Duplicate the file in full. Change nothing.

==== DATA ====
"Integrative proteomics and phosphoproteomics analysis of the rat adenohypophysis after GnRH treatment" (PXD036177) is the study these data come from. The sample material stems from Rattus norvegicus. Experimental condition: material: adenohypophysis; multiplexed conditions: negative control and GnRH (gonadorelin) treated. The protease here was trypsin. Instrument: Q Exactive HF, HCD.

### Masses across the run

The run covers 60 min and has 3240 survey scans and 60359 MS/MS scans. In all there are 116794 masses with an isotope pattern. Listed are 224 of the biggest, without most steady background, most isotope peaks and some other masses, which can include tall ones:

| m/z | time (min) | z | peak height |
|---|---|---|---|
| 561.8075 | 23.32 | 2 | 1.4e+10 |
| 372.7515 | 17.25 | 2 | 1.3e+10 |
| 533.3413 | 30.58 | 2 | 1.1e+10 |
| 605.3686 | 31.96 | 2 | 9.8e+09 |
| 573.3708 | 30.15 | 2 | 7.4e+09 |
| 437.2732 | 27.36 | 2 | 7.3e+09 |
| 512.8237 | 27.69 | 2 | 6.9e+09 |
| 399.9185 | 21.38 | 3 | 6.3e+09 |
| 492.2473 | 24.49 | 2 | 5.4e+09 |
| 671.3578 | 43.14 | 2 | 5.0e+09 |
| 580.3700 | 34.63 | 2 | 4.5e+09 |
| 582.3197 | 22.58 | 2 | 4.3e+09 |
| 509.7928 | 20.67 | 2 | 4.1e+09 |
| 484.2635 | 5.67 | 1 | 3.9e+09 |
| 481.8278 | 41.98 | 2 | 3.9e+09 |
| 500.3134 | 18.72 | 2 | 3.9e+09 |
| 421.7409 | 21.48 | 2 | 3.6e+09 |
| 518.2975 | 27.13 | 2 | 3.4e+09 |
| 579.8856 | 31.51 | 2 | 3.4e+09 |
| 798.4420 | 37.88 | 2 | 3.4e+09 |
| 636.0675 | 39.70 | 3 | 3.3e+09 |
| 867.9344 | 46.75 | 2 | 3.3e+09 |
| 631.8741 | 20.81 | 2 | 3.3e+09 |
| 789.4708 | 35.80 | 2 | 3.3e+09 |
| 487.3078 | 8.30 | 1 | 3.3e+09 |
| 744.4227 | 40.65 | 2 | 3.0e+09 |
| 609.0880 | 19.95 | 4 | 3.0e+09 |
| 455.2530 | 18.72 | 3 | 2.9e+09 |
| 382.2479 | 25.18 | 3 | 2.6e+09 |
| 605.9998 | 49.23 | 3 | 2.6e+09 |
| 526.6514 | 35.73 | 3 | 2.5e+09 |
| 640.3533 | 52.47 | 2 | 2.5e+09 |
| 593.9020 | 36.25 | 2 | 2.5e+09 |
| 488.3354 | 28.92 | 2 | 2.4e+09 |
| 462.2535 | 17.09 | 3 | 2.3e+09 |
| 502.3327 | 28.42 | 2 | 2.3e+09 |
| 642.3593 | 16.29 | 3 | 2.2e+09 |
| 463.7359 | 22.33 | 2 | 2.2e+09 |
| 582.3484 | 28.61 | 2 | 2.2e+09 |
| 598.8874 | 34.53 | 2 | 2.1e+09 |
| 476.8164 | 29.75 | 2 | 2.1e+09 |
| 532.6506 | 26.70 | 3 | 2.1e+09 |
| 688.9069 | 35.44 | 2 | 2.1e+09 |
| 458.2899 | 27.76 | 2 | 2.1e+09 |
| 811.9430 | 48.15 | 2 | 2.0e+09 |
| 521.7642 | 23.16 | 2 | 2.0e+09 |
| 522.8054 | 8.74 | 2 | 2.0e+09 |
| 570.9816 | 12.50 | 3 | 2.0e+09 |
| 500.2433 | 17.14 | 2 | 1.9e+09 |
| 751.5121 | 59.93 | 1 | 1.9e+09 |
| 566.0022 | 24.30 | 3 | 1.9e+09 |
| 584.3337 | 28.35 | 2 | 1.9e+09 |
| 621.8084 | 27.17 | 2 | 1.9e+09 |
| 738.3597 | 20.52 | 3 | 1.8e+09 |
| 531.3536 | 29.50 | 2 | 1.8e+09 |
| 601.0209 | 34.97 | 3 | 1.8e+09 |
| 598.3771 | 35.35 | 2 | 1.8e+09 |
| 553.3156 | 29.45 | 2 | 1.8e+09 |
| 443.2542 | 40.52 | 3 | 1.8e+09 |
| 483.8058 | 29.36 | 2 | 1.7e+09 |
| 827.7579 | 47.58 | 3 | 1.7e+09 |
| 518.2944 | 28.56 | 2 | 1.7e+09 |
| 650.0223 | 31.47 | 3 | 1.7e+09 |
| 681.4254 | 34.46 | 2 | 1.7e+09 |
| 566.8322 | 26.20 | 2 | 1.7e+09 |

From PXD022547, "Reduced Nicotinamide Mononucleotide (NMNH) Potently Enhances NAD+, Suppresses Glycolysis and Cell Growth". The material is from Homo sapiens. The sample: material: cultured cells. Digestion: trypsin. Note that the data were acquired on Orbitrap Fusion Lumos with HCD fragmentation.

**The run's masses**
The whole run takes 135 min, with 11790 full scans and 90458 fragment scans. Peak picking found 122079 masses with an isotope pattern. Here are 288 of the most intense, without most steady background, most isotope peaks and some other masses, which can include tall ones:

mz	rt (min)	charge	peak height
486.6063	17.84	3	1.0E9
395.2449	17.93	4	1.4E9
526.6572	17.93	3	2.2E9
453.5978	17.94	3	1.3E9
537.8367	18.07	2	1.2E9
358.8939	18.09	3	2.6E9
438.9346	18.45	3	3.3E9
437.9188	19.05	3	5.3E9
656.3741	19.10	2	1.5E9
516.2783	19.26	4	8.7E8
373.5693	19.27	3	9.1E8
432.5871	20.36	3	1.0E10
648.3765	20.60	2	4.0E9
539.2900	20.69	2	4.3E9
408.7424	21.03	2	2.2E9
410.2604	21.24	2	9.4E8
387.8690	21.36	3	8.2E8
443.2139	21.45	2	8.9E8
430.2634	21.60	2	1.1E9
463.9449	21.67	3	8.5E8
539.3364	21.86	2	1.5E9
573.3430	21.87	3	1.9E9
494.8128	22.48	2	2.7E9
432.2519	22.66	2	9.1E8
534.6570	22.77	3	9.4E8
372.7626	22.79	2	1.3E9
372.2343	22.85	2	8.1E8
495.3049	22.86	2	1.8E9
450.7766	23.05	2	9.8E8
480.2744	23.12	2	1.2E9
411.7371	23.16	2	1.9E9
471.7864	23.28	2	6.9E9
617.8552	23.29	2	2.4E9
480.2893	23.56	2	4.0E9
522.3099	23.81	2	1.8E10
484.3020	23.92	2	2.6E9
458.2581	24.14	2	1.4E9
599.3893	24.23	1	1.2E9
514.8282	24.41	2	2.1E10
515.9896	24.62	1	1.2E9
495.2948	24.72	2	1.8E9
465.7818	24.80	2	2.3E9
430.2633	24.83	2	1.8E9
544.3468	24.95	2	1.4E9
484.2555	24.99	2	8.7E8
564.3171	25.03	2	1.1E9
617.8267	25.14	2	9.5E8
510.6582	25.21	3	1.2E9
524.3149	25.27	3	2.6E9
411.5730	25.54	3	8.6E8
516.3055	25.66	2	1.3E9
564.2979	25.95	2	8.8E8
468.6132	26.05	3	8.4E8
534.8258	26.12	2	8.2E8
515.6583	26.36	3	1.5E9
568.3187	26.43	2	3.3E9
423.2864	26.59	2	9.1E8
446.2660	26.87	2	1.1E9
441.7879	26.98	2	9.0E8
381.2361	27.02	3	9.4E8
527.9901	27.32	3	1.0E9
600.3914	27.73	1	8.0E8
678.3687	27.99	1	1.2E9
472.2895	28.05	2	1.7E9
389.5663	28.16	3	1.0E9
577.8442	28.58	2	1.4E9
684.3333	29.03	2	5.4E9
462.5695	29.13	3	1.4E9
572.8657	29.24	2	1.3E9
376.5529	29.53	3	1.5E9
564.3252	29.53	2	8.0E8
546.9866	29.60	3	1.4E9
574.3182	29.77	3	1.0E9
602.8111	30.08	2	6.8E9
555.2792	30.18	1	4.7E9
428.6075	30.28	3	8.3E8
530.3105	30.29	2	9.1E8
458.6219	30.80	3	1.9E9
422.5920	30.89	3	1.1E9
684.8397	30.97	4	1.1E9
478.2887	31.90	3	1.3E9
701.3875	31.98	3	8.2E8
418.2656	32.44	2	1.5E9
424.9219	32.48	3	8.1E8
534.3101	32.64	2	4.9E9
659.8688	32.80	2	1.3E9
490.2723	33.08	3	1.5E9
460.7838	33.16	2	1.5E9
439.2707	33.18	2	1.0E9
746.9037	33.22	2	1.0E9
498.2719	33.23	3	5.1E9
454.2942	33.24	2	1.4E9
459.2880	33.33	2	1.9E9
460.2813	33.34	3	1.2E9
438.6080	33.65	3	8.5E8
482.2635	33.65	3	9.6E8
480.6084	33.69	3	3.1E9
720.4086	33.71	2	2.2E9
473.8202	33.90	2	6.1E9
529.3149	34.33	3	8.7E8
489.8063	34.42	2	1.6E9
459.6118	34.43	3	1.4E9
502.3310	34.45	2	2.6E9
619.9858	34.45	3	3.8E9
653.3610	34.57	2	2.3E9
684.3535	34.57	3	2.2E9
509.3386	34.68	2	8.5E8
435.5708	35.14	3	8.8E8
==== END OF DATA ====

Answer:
"Integrative proteomics and phosphoproteomics analysis of the rat adenohypophysis after GnRH treatment" (PXD036177) is the study these data come from. The sample material stems from Rattus norvegicus. Experimental condition: material: adenohypophysis; multiplexed conditions: negative control and GnRH (gonadorelin) treated. The protease here was trypsin. Instrument: Q Exactive HF, HCD.

### Masses across the run

The run covers 60 min and has 3240 survey scans and 60359 MS/MS scans. In all there are 116794 masses with an isotope pattern. Listed are 224 of the biggest, without most steady background, most isotope peaks and some other masses, which can include tall ones:

| m/z | time (min) | z | peak height |
|---|---|---|---|
| 561.8075 | 23.32 | 2 | 1.4e+10 |
| 372.7515 | 17.25 | 2 | 1.3e+10 |
| 533.3413 | 30.58 | 2 | 1.1e+10 |
| 605.3686 | 31.96 | 2 | 9.8e+09 |
| 573.3708 | 30.15 | 2 | 7.4e+09 |
| 437.2732 | 27.36 | 2 | 7.3e+09 |
| 512.8237 | 27.69 | 2 | 6.9e+09 |
| 399.9185 | 21.38 | 3 | 6.3e+09 |
| 492.2473 | 24.49 | 2 | 5.4e+09 |
| 671.3578 | 43.14 | 2 | 5.0e+09 |
| 580.3700 | 34.63 | 2 | 4.5e+09 |
| 582.3197 | 22.58 | 2 | 4.3e+09 |
| 509.7928 | 20.67 | 2 | 4.1e+09 |
| 484.2635 | 5.67 | 1 | 3.9e+09 |
| 481.8278 | 41.98 | 2 | 3.9e+09 |
| 500.3134 | 18.72 | 2 | 3.9e+09 |
| 421.7409 | 21.48 | 2 | 3.6e+09 |
| 518.2975 | 27.13 | 2 | 3.4e+09 |
| 579.8856 | 31.51 | 2 | 3.4e+09 |
| 798.4420 | 37.88 | 2 | 3.4e+09 |
| 636.0675 | 39.70 | 3 | 3.3e+09 |
| 867.9344 | 46.75 | 2 | 3.3e+09 |
| 631.8741 | 20.81 | 2 | 3.3e+09 |
| 789.4708 | 35.80 | 2 | 3.3e+09 |
| 487.3078 | 8.30 | 1 | 3.3e+09 |
| 744.4227 | 40.65 | 2 | 3.0e+09 |
| 609.0880 | 19.95 | 4 | 3.0e+09 |
| 455.2530 | 18.72 | 3 | 2.9e+09 |
| 382.2479 | 25.18 | 3 | 2.6e+09 |
| 605.9998 | 49.23 | 3 | 2.6e+09 |
| 526.6514 | 35.73 | 3 | 2.5e+09 |
| 640.3533 | 52.47 | 2 | 2.5e+09 |
| 593.9020 | 36.25 | 2 | 2.5e+09 |
| 488.3354 | 28.92 | 2 | 2.4e+09 |
| 462.2535 | 17.09 | 3 | 2.3e+09 |
| 502.3327 | 28.42 | 2 | 2.3e+09 |
| 642.3593 | 16.29 | 3 | 2.2e+09 |
| 463.7359 | 22.33 | 2 | 2.2e+09 |
| 582.3484 | 28.61 | 2 | 2.2e+09 |
| 598.8874 | 34.53 | 2 | 2.1e+09 |
| 476.8164 | 29.75 | 2 | 2.1e+09 |
| 532.6506 | 26.70 | 3 | 2.1e+09 |
| 688.9069 | 35.44 | 2 | 2.1e+09 |
| 458.2899 | 27.76 | 2 | 2.1e+09 |
| 811.9430 | 48.15 | 2 | 2.0e+09 |
| 521.7642 | 23.16 | 2 | 2.0e+09 |
| 522.8054 | 8.74 | 2 | 2.0e+09 |
| 570.9816 | 12.50 | 3 | 2.0e+09 |
| 500.2433 | 17.14 | 2 | 1.9e+09 |
| 751.5121 | 59.93 | 1 | 1.9e+09 |
| 566.0022 | 24.30 | 3 | 1.9e+09 |
| 584.3337 | 28.35 | 2 | 1.9e+09 |
| 621.8084 | 27.17 | 2 | 1.9e+09 |
| 738.3597 | 20.52 | 3 | 1.8e+09 |
| 531.3536 | 29.50 | 2 | 1.8e+09 |
| 601.0209 | 34.97 | 3 | 1.8e+09 |
| 598.3771 | 35.35 | 2 | 1.8e+09 |
| 553.3156 | 29.45 | 2 | 1.8e+09 |
| 443.2542 | 40.52 | 3 | 1.8e+09 |
| 483.8058 | 29.36 | 2 | 1.7e+09 |
| 827.7579 | 47.58 | 3 | 1.7e+09 |
| 518.2944 | 28.56 | 2 | 1.7e+09 |
| 650.0223 | 31.47 | 3 | 1.7e+09 |
| 681.4254 | 34.46 | 2 | 1.7e+09 |
| 566.8322 | 26.20 | 2 | 1.7e+09 |

From PXD022547, "Reduced Nicotinamide Mononucleotide (NMNH) Potently Enhances NAD+, Suppresses Glycolysis and Cell Growth". The material is from Homo sapiens. The sample: material: cultured cells. Digestion: trypsin. Note that the data were acquired on Orbitrap Fusion Lumos with HCD fragmentation.

**The run's masses**
The whole run takes 135 min, with 11790 full scans and 90458 fragment scans. Peak picking found 122079 masses with an isotope pattern. Here are 288 of the most intense, without most steady background, most isotope peaks and some other masses, which can include tall ones:

mz	rt (min)	charge	peak height
486.6063	17.84	3	1.0E9
395.2449	17.93	4	1.4E9
526.6572	17.93	3	2.2E9
453.5978	17.94	3	1.3E9
537.8367	18.07	2	1.2E9
358.8939	18.09	3	2.6E9
438.9346	18.45	3	3.3E9
437.9188	19.05	3	5.3E9
656.3741	19.10	2	1.5E9
516.2783	19.26	4	8.7E8
373.5693	19.27	3	9.1E8
432.5871	20.36	3	1.0E10
648.3765	20.60	2	4.0E9
539.2900	20.69	2	4.3E9
408.7424	21.03	2	2.2E9
410.2604	21.24	2	9.4E8
387.8690	21.36	3	8.2E8
443.2139	21.45	2	8.9E8
430.2634	21.60	2	1.1E9
463.9449	21.67	3	8.5E8
539.3364	21.86	2	1.5E9
573.3430	21.87	3	1.9E9
494.8128	22.48	2	2.7E9
432.2519	22.66	2	9.1E8
534.6570	22.77	3	9.4E8
372.7626	22.79	2	1.3E9
372.2343	22.85	2	8.1E8
495.3049	22.86	2	1.8E9
450.7766	23.05	2	9.8E8
480.2744	23.12	2	1.2E9
411.7371	23.16	2	1.9E9
471.7864	23.28	2	6.9E9
617.8552	23.29	2	2.4E9
480.2893	23.56	2	4.0E9
522.3099	23.81	2	1.8E10
484.3020	23.92	2	2.6E9
458.2581	24.14	2	1.4E9
599.3893	24.23	1	1.2E9
514.8282	24.41	2	2.1E10
515.9896	24.62	1	1.2E9
495.2948	24.72	2	1.8E9
465.7818	24.80	2	2.3E9
430.2633	24.83	2	1.8E9
544.3468	24.95	2	1.4E9
484.2555	24.99	2	8.7E8
564.3171	25.03	2	1.1E9
617.8267	25.14	2	9.5E8
510.6582	25.21	3	1.2E9
524.3149	25.27	3	2.6E9
411.5730	25.54	3	8.6E8
516.3055	25.66	2	1.3E9
564.2979	25.95	2	8.8E8
468.6132	26.05	3	8.4E8
534.8258	26.12	2	8.2E8
515.6583	26.36	3	1.5E9
568.3187	26.43	2	3.3E9
423.2864	26.59	2	9.1E8
446.2660	26.87	2	1.1E9
441.7879	26.98	2	9.0E8
381.2361	27.02	3	9.4E8
527.9901	27.32	3	1.0E9
600.3914	27.73	1	8.0E8
678.3687	27.99	1	1.2E9
472.2895	28.05	2	1.7E9
389.5663	28.16	3	1.0E9
577.8442	28.58	2	1.4E9
684.3333	29.03	2	5.4E9
462.5695	29.13	3	1.4E9
572.8657	29.24	2	1.3E9
376.5529	29.53	3	1.5E9
564.3252	29.53	2	8.0E8
546.9866	29.60	3	1.4E9
574.3182	29.77	3	1.0E9
602.8111	30.08	2	6.8E9
555.2792	30.18	1	4.7E9
428.6075	30.28	3	8.3E8
530.3105	30.29	2	9.1E8
458.6219	30.80	3	1.9E9
422.5920	30.89	3	1.1E9
684.8397	30.97	4	1.1E9
478.2887	31.90	3	1.3E9
701.3875	31.98	3	8.2E8
418.2656	32.44	2	1.5E9
424.9219	32.48	3	8.1E8
534.3101	32.64	2	4.9E9
659.8688	32.80	2	1.3E9
490.2723	33.08	3	1.5E9
460.7838	33.16	2	1.5E9
439.2707	33.18	2	1.0E9
746.9037	33.22	2	1.0E9
498.2719	33.23	3	5.1E9
454.2942	33.24	2	1.4E9
459.2880	33.33	2	1.9E9
460.2813	33.34	3	1.2E9
438.6080	33.65	3	8.5E8
482.2635	33.65	3	9.6E8
480.6084	33.69	3	3.1E9
720.4086	33.71	2	2.2E9
473.8202	33.90	2	6.1E9
529.3149	34.33	3	8.7E8
489.8063	34.42	2	1.6E9
459.6118	34.43	3	1.4E9
502.3310	34.45	2	2.6E9
619.9858	34.45	3	3.8E9
653.3610	34.57	2	2.3E9
684.3535	34.57	3	2.2E9
509.3386	34.68	2	8.5E8
435.5708	35.14	3	8.8E8